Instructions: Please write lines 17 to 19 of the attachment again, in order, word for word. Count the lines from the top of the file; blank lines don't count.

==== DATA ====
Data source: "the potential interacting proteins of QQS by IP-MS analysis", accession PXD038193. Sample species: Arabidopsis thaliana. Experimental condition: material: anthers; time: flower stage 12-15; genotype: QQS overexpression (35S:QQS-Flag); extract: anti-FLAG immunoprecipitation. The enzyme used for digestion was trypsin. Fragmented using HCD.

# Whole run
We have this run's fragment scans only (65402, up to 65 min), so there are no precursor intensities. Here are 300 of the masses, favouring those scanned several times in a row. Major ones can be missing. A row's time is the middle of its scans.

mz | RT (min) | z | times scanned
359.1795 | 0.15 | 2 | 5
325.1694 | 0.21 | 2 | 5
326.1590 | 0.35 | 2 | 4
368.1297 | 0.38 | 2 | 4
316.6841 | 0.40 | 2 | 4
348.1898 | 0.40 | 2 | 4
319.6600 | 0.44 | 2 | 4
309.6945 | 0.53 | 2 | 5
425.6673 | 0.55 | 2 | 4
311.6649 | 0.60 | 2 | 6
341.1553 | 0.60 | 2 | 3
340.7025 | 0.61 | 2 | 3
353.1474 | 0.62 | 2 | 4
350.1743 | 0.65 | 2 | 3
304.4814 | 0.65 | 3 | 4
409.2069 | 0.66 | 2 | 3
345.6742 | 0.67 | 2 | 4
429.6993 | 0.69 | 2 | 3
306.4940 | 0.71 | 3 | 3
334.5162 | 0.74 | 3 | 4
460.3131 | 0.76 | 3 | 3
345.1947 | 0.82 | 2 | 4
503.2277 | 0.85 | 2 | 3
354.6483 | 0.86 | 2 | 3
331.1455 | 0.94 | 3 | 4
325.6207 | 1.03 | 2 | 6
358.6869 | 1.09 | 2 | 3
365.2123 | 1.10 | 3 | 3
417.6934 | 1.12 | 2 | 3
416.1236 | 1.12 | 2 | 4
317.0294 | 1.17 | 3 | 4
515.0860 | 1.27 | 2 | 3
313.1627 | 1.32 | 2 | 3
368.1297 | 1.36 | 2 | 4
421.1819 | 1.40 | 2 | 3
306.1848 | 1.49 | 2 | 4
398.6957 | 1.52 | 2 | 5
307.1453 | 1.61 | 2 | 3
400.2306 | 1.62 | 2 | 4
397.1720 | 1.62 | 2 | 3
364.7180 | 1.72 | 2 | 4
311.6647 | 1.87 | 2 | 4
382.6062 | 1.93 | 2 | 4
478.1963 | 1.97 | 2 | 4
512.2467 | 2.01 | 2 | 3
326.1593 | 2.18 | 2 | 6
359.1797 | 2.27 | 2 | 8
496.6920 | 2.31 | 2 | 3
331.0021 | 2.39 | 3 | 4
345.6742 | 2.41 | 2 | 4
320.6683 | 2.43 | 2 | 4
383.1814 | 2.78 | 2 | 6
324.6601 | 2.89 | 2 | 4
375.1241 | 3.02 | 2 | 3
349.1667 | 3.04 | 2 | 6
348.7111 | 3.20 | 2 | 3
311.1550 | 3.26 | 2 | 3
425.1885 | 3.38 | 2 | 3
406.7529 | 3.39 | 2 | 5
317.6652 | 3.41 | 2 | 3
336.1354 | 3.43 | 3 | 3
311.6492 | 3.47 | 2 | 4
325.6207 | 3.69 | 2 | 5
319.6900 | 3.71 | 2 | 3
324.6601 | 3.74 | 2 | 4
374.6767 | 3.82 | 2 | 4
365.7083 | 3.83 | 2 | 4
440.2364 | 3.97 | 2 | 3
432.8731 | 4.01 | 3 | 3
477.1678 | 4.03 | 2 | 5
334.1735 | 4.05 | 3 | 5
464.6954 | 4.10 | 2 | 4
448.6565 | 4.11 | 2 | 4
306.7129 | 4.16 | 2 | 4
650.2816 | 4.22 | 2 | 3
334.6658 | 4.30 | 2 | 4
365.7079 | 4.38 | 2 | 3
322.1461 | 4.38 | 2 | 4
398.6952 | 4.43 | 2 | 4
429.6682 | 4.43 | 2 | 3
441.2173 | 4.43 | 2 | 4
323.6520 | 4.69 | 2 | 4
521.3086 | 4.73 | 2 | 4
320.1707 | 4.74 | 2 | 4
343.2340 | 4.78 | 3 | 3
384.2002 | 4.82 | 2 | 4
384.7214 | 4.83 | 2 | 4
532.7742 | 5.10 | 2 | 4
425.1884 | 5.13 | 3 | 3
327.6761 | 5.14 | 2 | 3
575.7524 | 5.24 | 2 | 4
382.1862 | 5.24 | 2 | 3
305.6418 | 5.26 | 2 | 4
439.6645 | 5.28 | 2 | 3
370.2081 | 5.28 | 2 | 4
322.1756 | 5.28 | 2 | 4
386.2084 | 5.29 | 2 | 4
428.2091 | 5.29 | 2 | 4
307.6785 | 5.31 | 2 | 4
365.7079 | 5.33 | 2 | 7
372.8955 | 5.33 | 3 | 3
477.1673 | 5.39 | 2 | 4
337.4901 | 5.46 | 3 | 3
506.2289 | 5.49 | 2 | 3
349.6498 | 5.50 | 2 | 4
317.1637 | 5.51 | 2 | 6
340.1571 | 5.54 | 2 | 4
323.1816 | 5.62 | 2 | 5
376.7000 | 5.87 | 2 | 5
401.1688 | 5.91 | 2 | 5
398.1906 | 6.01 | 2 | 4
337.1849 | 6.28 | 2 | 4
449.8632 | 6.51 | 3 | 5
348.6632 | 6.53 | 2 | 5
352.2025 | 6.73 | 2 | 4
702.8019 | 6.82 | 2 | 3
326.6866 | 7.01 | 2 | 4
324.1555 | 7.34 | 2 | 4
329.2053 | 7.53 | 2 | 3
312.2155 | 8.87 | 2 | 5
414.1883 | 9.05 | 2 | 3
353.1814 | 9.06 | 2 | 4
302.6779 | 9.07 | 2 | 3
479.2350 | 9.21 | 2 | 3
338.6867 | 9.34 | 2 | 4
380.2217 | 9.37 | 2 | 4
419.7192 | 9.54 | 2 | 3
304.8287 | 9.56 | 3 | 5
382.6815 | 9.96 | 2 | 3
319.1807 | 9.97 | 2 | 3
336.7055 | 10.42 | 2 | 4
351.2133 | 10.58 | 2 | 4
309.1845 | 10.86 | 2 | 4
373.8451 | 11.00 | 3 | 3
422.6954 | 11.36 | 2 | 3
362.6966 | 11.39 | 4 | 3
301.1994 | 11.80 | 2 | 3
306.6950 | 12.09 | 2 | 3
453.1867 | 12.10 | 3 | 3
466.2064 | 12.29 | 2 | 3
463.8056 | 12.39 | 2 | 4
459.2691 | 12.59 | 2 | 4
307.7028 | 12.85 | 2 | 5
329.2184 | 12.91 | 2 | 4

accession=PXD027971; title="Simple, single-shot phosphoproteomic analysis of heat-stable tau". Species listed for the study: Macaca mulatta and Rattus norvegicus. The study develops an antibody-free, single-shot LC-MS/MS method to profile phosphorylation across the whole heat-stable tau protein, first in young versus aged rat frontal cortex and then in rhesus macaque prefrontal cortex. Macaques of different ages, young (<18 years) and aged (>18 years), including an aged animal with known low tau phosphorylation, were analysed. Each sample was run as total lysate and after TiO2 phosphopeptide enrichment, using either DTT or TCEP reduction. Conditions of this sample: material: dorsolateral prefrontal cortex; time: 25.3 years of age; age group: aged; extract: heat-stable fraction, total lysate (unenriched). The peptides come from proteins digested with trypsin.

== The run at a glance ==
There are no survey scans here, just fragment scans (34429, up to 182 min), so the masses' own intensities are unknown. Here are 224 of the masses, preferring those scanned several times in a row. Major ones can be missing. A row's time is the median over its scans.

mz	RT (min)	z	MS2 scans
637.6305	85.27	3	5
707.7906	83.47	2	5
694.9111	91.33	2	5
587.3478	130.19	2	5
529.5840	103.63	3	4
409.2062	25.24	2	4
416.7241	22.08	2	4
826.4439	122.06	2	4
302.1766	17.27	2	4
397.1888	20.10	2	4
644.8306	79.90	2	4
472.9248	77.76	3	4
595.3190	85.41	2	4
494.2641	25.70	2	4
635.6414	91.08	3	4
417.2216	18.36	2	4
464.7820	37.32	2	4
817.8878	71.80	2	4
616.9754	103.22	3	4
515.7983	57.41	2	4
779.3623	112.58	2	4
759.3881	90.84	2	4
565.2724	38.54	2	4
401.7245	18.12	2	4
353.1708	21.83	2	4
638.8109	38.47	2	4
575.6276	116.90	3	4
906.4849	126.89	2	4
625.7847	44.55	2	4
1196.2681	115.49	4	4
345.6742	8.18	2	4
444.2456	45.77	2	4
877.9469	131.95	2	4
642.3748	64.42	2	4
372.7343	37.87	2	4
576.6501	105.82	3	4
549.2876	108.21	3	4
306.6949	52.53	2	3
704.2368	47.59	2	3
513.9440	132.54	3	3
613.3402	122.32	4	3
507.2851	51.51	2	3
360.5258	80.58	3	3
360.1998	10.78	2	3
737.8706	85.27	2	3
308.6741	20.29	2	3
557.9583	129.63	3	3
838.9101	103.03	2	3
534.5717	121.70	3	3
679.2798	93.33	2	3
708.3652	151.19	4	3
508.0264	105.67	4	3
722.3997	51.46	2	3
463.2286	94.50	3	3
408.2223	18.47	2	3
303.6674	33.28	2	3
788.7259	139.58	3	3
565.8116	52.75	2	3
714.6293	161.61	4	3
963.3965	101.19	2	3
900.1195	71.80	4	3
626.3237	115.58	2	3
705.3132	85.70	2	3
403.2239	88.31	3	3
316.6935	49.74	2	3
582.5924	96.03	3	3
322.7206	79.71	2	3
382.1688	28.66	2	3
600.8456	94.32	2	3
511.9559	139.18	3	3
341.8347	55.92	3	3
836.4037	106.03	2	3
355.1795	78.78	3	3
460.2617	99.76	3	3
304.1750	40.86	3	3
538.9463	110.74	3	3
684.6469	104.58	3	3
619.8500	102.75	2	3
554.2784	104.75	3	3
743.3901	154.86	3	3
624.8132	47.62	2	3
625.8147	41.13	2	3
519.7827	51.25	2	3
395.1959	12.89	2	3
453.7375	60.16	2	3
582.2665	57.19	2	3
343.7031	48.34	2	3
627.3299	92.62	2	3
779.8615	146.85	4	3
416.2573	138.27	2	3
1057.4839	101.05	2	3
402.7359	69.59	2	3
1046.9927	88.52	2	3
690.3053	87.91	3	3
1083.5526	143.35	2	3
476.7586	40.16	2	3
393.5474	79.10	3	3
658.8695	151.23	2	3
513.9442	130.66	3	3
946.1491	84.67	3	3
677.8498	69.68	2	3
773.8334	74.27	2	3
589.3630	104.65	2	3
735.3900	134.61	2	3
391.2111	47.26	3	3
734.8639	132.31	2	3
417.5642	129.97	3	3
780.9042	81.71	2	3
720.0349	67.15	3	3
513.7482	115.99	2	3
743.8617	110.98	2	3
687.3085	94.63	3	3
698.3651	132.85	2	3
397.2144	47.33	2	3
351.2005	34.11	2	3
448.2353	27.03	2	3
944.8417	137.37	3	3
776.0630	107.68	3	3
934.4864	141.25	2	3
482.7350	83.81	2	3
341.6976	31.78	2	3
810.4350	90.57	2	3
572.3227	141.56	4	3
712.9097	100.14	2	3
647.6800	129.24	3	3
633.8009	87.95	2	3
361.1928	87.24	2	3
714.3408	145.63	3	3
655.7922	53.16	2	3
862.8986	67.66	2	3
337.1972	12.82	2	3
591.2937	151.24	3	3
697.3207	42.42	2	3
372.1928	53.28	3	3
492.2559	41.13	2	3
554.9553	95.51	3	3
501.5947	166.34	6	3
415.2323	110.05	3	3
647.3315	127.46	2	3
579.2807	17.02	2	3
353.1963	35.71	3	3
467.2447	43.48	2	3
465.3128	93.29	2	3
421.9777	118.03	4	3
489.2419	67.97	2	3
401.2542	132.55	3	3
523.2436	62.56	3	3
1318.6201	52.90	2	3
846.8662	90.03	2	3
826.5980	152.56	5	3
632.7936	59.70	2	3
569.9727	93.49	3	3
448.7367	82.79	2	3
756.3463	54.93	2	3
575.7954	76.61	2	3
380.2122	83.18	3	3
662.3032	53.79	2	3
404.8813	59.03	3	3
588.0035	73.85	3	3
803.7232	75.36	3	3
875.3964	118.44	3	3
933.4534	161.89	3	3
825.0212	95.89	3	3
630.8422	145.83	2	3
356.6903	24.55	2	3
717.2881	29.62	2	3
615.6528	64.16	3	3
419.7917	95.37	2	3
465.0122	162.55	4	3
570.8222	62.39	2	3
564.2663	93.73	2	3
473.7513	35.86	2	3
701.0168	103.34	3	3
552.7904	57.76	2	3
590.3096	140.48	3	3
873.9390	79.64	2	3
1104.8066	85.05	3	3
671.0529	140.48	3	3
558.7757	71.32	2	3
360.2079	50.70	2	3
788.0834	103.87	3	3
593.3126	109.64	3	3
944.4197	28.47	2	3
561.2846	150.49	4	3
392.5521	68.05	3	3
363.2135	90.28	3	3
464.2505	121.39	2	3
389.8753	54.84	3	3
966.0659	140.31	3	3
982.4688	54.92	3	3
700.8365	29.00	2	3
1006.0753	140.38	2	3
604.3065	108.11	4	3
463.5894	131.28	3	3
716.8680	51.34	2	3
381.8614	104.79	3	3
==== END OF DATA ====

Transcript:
353.1474 | 0.62 | 2 | 4
350.1743 | 0.65 | 2 | 3
304.4814 | 0.65 | 3 | 4